I was just now sending an email to Namibian PH Dawid Muller confirming details for an upcoming buffalo hunt in Caprivi when it occurred to me that I wasn’t just looking forward to that hunt, I was genuinely excited about it and spent a moment pondering exactly why. Well, for one thing, Namibia’s Caprivi Strip is a place I haven’t hunted buffalo. I hunted elephant there a year ago with Omujeve Safaris and in the process, we saw a lot of buffaloes in several big herds and I was impressed by the quality of some of the bulls.
So, new place, good genetics for horn growth–two really good reasons for high anticipation! But it’s not just that. More than anything else in Africa, and more than most other hunts in the world, I always look forward to an encounter with African buffalo. It’s been that way for a long, long time, and the addiction has only gotten stronger.
I consciously used the term “African buffalo” instead of “Cape buffalo.” Although the southern Cape buffalo is the largest and most impressive, I’m equal opportunity. The thrill is much the same whether hunting Nile buffalo in Uganda, Central African savanna buffalo in Cameroon, West African savanna buffalo in Burkina Faso or the southern Cape buffalo. I wish I could say that about dwarf forest buffalo somewhere, but although I’ve tracked them and heard them crash off ahead of me, I have yet to actually see one. Hopefully someday I can make that happen!
That said, the great majority of my buffalo hunting has been for the larger southern Cape buffalo. Circumstances vary with the area. I really enjoy the classic tracking buffalo hunt that can happen anywhere, but is perhaps most prevalent today in Tanzania, Zimbabwe and Zambia. It’s an amazing opportunity to watch the great African trackers work their magic. On the other hand, I really like the swamp buffalo hunting in coastal Mozambique.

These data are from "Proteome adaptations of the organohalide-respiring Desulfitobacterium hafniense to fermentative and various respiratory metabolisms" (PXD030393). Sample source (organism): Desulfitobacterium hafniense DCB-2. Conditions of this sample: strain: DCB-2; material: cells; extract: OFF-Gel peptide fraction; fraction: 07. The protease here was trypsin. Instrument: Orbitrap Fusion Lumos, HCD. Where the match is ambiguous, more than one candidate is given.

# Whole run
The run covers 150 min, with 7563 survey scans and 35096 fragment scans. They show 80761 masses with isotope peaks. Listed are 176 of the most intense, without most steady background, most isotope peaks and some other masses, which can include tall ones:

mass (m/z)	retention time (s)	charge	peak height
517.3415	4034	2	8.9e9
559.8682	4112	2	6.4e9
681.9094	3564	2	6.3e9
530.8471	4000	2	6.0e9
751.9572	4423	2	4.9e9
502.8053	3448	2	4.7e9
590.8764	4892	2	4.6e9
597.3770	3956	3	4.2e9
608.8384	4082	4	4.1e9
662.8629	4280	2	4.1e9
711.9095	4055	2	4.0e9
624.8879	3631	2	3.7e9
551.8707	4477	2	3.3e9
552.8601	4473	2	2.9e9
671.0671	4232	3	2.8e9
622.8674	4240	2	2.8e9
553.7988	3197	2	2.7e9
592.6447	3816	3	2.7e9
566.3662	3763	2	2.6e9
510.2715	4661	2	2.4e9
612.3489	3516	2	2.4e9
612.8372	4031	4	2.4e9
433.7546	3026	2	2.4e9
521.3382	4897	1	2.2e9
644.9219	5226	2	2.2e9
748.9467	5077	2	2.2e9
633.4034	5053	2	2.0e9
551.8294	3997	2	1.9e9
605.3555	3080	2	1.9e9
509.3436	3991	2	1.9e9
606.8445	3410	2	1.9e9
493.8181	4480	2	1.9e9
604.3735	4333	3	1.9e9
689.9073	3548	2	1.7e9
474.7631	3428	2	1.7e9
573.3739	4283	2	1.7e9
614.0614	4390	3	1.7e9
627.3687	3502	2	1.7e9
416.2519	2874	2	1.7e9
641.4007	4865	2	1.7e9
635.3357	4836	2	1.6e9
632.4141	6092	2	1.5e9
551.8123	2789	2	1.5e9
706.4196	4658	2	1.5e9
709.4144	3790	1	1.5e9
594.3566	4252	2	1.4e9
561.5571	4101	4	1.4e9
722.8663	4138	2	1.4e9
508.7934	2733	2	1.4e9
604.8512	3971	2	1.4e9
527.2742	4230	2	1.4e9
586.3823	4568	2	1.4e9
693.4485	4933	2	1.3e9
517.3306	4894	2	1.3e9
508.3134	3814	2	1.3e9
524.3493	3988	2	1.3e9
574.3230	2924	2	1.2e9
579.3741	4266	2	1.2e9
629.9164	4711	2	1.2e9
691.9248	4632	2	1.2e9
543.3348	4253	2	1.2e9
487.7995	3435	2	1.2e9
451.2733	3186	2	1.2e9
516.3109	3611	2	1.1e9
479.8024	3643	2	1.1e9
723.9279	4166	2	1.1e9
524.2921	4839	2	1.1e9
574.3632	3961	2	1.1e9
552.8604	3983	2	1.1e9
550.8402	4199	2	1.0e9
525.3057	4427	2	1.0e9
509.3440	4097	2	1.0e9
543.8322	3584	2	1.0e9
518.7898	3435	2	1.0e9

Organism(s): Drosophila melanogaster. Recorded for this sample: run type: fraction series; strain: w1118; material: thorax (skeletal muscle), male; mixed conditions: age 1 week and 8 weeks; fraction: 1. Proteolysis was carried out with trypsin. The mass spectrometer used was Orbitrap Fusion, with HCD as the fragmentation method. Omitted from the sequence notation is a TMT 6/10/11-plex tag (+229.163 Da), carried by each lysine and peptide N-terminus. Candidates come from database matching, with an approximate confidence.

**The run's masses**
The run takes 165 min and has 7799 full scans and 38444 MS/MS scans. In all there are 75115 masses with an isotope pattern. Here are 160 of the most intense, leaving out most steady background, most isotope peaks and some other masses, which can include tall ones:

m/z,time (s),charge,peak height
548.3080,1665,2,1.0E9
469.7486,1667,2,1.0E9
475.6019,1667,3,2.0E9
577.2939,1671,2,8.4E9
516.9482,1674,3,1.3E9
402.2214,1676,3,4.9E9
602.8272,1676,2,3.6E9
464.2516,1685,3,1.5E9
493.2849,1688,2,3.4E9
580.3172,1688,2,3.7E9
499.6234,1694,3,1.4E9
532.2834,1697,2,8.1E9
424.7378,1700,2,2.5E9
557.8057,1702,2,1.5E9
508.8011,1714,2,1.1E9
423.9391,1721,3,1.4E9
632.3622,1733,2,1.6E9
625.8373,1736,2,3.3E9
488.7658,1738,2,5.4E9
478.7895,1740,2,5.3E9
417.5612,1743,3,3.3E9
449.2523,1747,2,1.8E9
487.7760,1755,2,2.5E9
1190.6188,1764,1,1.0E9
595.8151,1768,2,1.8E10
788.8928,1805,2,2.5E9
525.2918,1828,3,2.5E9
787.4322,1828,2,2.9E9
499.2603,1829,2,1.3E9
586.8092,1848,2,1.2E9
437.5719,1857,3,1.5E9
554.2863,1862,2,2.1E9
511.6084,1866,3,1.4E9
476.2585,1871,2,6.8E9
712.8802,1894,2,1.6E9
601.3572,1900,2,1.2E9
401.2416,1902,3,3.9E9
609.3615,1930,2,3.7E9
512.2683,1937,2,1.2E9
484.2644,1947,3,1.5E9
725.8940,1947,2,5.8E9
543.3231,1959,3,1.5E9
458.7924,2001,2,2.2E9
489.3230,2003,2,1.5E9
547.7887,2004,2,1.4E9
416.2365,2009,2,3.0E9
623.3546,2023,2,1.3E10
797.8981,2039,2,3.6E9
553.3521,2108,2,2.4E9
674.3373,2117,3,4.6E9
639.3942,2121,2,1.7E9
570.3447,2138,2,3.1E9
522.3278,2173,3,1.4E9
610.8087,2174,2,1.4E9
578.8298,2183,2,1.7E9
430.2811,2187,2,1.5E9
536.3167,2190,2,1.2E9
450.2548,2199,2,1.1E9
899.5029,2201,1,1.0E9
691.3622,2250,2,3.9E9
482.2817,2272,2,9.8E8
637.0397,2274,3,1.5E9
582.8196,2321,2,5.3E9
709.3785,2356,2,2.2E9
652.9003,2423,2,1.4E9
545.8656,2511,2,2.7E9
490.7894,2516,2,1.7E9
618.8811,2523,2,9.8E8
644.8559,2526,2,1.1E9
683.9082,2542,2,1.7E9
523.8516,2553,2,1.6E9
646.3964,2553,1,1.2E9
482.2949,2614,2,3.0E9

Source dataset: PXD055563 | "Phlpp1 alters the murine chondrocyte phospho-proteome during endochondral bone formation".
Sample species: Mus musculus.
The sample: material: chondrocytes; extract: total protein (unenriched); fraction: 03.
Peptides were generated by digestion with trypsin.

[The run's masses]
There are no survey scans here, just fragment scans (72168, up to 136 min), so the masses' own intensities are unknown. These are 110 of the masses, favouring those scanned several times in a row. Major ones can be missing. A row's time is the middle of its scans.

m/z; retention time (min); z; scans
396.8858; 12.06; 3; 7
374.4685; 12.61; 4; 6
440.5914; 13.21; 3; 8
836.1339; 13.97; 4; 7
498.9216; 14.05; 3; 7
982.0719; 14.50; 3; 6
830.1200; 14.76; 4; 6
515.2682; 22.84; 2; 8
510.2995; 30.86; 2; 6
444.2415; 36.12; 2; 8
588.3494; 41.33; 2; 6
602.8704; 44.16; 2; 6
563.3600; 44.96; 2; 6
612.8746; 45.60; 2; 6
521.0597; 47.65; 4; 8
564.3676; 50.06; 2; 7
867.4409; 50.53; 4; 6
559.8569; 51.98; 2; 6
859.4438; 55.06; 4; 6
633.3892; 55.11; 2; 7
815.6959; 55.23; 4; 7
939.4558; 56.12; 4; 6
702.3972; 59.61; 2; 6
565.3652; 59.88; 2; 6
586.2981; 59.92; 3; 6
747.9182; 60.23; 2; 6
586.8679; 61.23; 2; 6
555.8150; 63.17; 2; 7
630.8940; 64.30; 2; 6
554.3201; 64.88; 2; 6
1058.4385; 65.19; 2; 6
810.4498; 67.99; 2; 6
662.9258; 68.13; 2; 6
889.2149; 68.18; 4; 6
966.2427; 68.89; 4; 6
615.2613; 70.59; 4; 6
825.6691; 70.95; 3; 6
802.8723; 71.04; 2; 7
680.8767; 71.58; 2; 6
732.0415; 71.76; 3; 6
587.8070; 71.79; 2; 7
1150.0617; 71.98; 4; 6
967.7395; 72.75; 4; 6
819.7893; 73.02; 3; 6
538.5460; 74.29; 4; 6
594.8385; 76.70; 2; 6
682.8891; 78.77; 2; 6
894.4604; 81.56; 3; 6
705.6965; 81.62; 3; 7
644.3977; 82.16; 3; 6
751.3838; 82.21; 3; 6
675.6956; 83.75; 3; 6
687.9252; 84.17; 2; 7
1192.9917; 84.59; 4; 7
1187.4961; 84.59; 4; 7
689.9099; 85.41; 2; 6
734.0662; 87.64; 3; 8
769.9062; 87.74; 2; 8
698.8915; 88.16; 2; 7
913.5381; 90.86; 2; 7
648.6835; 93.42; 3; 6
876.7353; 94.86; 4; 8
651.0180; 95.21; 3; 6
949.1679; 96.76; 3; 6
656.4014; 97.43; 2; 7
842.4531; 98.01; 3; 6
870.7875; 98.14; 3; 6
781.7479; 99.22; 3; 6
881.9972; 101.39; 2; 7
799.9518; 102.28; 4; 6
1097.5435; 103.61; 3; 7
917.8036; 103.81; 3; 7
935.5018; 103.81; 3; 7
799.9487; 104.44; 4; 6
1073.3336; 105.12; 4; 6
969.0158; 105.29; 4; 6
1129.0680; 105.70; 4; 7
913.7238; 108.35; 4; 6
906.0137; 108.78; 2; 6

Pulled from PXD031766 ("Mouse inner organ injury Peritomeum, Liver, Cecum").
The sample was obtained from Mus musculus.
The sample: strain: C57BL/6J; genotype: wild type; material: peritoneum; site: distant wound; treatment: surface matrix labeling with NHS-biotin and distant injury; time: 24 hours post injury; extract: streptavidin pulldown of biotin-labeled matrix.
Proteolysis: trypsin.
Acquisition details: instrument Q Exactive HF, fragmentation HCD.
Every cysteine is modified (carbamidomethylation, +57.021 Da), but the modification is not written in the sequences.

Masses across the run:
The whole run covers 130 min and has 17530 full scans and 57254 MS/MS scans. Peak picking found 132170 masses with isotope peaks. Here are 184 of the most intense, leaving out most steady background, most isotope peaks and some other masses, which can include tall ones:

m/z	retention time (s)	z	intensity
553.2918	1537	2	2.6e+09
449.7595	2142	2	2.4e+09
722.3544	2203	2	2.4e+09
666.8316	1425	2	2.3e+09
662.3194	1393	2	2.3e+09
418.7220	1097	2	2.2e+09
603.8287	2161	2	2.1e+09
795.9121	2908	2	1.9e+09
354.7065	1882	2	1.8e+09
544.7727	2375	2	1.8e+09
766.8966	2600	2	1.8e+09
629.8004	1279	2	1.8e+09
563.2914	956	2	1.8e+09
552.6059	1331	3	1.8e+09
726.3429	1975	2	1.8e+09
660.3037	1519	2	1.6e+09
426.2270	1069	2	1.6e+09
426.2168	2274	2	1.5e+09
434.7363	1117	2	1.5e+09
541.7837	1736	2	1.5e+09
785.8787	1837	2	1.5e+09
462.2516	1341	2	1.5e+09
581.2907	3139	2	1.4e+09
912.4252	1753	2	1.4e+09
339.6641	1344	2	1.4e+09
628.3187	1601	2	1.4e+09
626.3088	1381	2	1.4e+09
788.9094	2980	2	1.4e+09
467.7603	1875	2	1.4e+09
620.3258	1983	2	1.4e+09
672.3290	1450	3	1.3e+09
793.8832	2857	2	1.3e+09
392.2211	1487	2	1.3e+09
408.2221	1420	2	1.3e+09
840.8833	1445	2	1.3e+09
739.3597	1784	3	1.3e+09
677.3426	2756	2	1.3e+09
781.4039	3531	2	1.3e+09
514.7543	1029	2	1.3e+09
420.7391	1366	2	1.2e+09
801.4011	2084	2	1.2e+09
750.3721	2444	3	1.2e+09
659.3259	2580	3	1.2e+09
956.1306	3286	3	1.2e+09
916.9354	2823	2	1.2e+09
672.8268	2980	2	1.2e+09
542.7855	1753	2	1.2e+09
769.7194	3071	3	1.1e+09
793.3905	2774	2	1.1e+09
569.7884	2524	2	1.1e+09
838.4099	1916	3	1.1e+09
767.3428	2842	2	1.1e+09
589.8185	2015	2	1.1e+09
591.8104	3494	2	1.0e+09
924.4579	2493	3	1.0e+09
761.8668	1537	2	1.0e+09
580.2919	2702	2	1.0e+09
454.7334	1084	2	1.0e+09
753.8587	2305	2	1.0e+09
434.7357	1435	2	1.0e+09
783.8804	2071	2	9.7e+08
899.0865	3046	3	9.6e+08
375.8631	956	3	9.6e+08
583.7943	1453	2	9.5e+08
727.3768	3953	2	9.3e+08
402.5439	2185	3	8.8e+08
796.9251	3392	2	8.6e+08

It’s a lot different there. We can track the herds, and often do—even I can figure out how to track several hundred buffaloes—but most of the time we glass for the white cattle egrets swooping and diving as they follow the herds. In recent years, Mozambique’s Marromeu complex with its amazing concentration of buffalo, has become my favorite place to hunt them, but it’s not exactly the same as dry-ground tracking. You don’t know what you don’t know, and I wish I’d known more about that type of buffalo hunting when I wrote the book Buffalo! and did the two Boddington on Buffalo DVDs. I know a lot more about that type of buffalo hunting now. Mozambique’s swamp buffalo will actually be my next encounter, and I’m looking forward to that as well!
However and wherever you hunt buffalo, the real hunt—and the real excitement—starts when you first make contact. In thornbush, it’s often diving tickbirds rather than cattle egrets that give them away. On dry ground you’ll see the dust pall of buffaloes on the move, and especially with herds you’ll often hear them snorting and lowing before you see them. The wind has to be right. If it is, you’ll often smell their cattle smell before you see them. But if the wind isn’t right or if it shifts on you, the first indication you’re close may be the sound of vegetation crashing and hooves striking or splashing as the herd thunders off. Then you wait a while, try to get the wind right and start all over again.